Difference FCA & FOB

What’s the Difference between FCA and FOB?

In international trade, the use of standardized terms known as Incoterms plays a crucial role in defining the responsibilities and obligations of buyers and sellers during the transportation and delivery of goods. These terms establish important guidelines for both parties, ensuring a smooth and transparent transaction. This article aims to explore the distinction between two commonly used Incoterms: Free on Board (FOB) and Free Carrier (FCA). By delving into the details of these terms, we will uncover their meanings, costs, obligations, and risks.

Additionally, we will highlight the key differences between FCA and FOB and explain the significance of understanding these variances in international trade.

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What does the Incoterm Free on Board (FOB) mean?

FOB represents one of the most frequently used Incoterms in international trade. It defines the point at which the seller completes their obligations and transfers the goods to the buyer. Under FOB, the seller is responsible for all costs and risks associated with delivering the goods to the port of shipment and loading them onto the vessel designated by the buyer.

  • Costs:


Regarding costs, the seller bears expenses up until the point of loading the goods onto the vessel. This includes costs such as packaging, transportation to the port, export customs clearance, and terminal handling charges. Once the goods are on board, any further costs, such as freight charges, insurance, and import customs clearance, become the responsibility of the buyer.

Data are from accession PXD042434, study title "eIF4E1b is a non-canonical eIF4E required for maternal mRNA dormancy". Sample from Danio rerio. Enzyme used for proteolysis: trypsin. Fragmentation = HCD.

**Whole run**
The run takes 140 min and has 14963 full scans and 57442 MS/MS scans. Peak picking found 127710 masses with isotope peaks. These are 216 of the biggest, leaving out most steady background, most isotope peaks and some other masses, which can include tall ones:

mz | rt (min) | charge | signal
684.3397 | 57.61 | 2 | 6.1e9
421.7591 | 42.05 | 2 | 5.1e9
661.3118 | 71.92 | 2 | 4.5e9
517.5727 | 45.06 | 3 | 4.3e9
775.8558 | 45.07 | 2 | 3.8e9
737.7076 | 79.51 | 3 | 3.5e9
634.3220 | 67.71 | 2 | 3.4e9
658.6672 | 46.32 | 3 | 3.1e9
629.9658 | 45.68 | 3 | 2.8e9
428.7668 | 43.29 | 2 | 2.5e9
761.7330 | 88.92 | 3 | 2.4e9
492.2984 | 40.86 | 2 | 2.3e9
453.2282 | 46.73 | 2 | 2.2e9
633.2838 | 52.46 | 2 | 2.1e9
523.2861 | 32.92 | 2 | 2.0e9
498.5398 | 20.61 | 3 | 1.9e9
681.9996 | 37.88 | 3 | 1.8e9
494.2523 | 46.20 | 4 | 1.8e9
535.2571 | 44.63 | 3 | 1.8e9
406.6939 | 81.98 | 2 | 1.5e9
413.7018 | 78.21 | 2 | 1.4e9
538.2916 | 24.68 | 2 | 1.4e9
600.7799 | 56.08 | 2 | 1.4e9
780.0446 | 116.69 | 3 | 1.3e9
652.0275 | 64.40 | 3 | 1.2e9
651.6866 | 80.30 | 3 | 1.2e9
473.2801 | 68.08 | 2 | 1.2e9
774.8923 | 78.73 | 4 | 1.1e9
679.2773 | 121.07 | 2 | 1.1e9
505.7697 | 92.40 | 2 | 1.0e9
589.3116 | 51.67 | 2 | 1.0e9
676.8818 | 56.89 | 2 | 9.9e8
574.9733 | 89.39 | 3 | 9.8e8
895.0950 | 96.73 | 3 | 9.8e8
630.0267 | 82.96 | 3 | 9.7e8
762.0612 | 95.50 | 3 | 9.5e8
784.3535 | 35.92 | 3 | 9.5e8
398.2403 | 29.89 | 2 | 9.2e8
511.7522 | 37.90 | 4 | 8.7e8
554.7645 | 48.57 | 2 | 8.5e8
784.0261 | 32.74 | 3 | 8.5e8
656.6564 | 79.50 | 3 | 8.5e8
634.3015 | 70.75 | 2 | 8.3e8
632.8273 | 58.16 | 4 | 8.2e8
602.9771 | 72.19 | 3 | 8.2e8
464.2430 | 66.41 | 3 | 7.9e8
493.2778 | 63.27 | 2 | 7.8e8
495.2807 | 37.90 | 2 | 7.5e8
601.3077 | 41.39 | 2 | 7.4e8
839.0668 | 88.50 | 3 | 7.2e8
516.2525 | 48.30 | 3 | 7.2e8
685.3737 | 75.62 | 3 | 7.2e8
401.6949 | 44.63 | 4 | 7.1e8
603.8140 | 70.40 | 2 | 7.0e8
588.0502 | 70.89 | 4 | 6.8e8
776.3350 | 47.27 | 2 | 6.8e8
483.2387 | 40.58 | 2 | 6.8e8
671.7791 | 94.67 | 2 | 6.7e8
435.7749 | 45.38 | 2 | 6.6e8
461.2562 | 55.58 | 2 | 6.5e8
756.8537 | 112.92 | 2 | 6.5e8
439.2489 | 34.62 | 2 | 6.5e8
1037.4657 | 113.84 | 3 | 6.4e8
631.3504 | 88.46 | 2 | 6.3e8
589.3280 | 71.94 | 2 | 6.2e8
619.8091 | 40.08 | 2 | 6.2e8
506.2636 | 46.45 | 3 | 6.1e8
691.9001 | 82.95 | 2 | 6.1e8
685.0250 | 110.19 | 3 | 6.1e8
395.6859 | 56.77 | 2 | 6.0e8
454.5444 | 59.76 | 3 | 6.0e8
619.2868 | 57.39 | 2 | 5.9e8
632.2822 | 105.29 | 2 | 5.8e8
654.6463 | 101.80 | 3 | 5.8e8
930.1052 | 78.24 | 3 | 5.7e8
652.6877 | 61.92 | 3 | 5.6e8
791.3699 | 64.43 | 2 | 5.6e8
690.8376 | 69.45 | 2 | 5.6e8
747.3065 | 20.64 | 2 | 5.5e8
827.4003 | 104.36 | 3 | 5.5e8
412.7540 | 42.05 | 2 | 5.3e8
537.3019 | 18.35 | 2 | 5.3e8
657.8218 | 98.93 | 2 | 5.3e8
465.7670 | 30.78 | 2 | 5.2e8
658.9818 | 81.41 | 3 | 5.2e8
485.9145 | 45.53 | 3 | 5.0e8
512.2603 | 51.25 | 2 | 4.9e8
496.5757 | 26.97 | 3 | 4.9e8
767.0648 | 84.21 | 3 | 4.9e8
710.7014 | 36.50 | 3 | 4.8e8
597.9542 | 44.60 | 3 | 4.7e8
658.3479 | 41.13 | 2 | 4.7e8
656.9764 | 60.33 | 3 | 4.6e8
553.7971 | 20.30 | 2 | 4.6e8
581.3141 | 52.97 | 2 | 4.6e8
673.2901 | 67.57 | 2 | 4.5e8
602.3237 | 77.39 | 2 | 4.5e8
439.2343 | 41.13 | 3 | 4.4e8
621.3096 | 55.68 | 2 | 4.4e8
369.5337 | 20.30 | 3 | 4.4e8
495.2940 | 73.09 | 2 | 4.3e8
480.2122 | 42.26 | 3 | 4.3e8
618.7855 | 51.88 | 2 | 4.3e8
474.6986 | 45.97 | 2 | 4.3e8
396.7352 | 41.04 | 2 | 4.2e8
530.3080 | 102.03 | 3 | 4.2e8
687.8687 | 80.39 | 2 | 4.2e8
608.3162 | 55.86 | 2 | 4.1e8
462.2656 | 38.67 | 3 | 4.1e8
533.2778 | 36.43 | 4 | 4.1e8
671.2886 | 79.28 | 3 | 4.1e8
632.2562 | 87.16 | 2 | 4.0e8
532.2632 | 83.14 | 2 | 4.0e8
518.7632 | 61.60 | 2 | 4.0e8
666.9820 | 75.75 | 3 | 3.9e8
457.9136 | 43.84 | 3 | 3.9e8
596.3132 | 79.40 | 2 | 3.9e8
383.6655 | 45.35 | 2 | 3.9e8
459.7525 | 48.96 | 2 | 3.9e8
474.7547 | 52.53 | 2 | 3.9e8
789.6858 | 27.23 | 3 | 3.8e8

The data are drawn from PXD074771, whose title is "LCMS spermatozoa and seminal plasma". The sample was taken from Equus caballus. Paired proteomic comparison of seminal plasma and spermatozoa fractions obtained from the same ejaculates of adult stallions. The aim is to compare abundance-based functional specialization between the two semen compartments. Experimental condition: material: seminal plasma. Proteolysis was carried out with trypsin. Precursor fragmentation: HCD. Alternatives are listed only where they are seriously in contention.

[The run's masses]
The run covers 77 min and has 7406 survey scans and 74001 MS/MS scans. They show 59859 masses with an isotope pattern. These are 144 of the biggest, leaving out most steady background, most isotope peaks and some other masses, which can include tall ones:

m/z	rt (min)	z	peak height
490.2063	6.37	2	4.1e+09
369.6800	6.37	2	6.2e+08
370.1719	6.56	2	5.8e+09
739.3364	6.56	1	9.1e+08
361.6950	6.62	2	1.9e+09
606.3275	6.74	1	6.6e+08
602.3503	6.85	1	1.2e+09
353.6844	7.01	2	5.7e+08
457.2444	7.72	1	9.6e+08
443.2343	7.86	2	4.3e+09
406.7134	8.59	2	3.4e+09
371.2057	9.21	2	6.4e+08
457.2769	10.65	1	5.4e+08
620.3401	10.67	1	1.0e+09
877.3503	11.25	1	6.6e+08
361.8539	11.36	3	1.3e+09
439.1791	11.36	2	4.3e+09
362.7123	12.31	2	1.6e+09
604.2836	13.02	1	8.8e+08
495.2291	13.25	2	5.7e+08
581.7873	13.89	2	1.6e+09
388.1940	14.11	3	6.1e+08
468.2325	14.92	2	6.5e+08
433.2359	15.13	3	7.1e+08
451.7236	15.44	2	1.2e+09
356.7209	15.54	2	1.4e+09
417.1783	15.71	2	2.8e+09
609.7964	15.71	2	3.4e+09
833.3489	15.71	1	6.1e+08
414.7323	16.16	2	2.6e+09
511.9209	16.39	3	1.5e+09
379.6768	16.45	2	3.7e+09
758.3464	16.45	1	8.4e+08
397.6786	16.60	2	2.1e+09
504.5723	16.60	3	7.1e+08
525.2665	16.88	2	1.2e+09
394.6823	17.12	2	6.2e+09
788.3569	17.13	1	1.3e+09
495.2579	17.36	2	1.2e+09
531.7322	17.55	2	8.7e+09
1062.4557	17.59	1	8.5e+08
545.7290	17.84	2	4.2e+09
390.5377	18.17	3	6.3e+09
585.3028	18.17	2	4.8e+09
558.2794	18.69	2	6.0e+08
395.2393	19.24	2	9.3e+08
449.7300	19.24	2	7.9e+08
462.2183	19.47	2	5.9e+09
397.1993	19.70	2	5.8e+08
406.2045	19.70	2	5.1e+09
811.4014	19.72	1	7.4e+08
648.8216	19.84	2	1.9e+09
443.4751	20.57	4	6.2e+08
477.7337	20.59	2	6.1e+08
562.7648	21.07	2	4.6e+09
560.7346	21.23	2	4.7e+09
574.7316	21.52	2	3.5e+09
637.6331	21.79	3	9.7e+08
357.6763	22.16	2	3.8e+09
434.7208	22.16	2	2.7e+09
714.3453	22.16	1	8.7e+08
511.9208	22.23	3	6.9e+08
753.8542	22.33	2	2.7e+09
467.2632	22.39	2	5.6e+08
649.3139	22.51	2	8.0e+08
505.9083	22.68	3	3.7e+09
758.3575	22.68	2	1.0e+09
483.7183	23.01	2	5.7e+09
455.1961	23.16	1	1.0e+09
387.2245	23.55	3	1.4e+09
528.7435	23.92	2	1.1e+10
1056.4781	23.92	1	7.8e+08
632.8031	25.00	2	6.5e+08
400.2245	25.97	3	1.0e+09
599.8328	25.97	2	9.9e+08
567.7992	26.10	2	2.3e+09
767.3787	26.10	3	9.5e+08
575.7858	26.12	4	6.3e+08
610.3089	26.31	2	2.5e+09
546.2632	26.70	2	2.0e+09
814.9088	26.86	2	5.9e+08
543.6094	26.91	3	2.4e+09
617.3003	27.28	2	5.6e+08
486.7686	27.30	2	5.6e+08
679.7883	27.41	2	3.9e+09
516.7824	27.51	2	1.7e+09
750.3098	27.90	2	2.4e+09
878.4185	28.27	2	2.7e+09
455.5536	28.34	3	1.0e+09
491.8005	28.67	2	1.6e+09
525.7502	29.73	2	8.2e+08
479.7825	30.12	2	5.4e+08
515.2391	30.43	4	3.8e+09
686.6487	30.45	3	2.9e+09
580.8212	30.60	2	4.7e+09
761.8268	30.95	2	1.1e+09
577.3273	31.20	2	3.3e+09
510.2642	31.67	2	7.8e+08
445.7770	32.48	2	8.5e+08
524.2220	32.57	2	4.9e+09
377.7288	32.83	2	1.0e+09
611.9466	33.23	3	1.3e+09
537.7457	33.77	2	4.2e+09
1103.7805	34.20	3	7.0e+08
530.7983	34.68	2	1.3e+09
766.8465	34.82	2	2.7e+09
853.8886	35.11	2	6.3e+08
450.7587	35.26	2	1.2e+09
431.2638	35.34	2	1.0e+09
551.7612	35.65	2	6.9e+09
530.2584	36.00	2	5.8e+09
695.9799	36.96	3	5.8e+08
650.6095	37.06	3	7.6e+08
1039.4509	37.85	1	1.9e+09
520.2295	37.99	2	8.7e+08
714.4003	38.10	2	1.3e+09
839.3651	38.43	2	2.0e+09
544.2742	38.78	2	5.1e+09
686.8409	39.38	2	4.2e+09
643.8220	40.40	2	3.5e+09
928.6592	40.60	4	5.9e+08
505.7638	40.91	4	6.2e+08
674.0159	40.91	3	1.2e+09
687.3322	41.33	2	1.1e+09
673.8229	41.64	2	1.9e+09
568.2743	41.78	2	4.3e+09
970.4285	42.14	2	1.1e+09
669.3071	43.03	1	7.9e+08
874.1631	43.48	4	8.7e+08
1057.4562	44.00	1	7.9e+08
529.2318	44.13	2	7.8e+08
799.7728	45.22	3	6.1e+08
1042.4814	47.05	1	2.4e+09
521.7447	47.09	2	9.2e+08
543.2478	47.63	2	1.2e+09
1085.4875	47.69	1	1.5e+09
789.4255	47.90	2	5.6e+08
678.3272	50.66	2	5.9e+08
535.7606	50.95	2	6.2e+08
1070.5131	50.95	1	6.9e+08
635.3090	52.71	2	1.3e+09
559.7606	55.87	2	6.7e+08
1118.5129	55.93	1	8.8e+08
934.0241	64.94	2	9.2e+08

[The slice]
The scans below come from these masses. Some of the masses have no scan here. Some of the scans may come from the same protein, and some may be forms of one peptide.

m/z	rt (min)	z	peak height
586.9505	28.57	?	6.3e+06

• Obligations:

Under FOB, the seller's primary obligation is to deliver the goods safely and in compliance with the agreed-upon contract. This includes ensuring proper packaging, arranging transportation to the port of shipment, and providing all necessary export documentation. The seller must also handle export customs clearance and deliver the goods to the agreed-upon port on time.

  • Risks:

The risk associated with the goods shifts from the seller to the buyer at the point of loading them onto the vessel. From that moment onward, any loss or damage to the goods becomes the buyer's responsibility. The buyer is advised to obtain insurance coverage to protect against potential risks during transit.

What does the Incoterm Free Carrier (FCA) mean?

FCA is another widely used Incoterm that denotes a different set of responsibilities and obligations for both the seller and the buyer. Unlike FOB, FCA allows for greater flexibility in determining the point of delivery.

  • Costs:

Under FCA, the costs and expenses incurred by the seller vary based on the agreed-upon delivery point. The seller is responsible for covering costs up to that point, including packaging, domestic transportation, and export clearance. Any subsequent costs, such as freight charges, insurance, and import customs clearance, are the buyer's responsibility.

  • Obligations:

The primary obligation of the seller under FCA is to deliver the goods, cleared for export, to the carrier appointed by the buyer at the agreed-upon place or point. The seller must ensure that the goods are properly packaged and labelled for transportation. They are also responsible for providing the necessary documentation for export clearance.

  • Risks:


Similar to FOB, the risk associated with the goods transfers from the seller to the buyer under FCA. The precise point at which the risk is transferred depends on the agreed-upon delivery point. It is crucial for both parties to clearly define the delivery point to avoid any misunderstandings or disputes regarding liability.

Difference FCA & FOB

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What are the main differences between FCA and FOB?

While FCA and FOB share some similarities, there are several key differences between these two Incoterms. Understanding these distinctions is essential for effectively managing the risks and costs associated with international trade.

  • Delivery Point: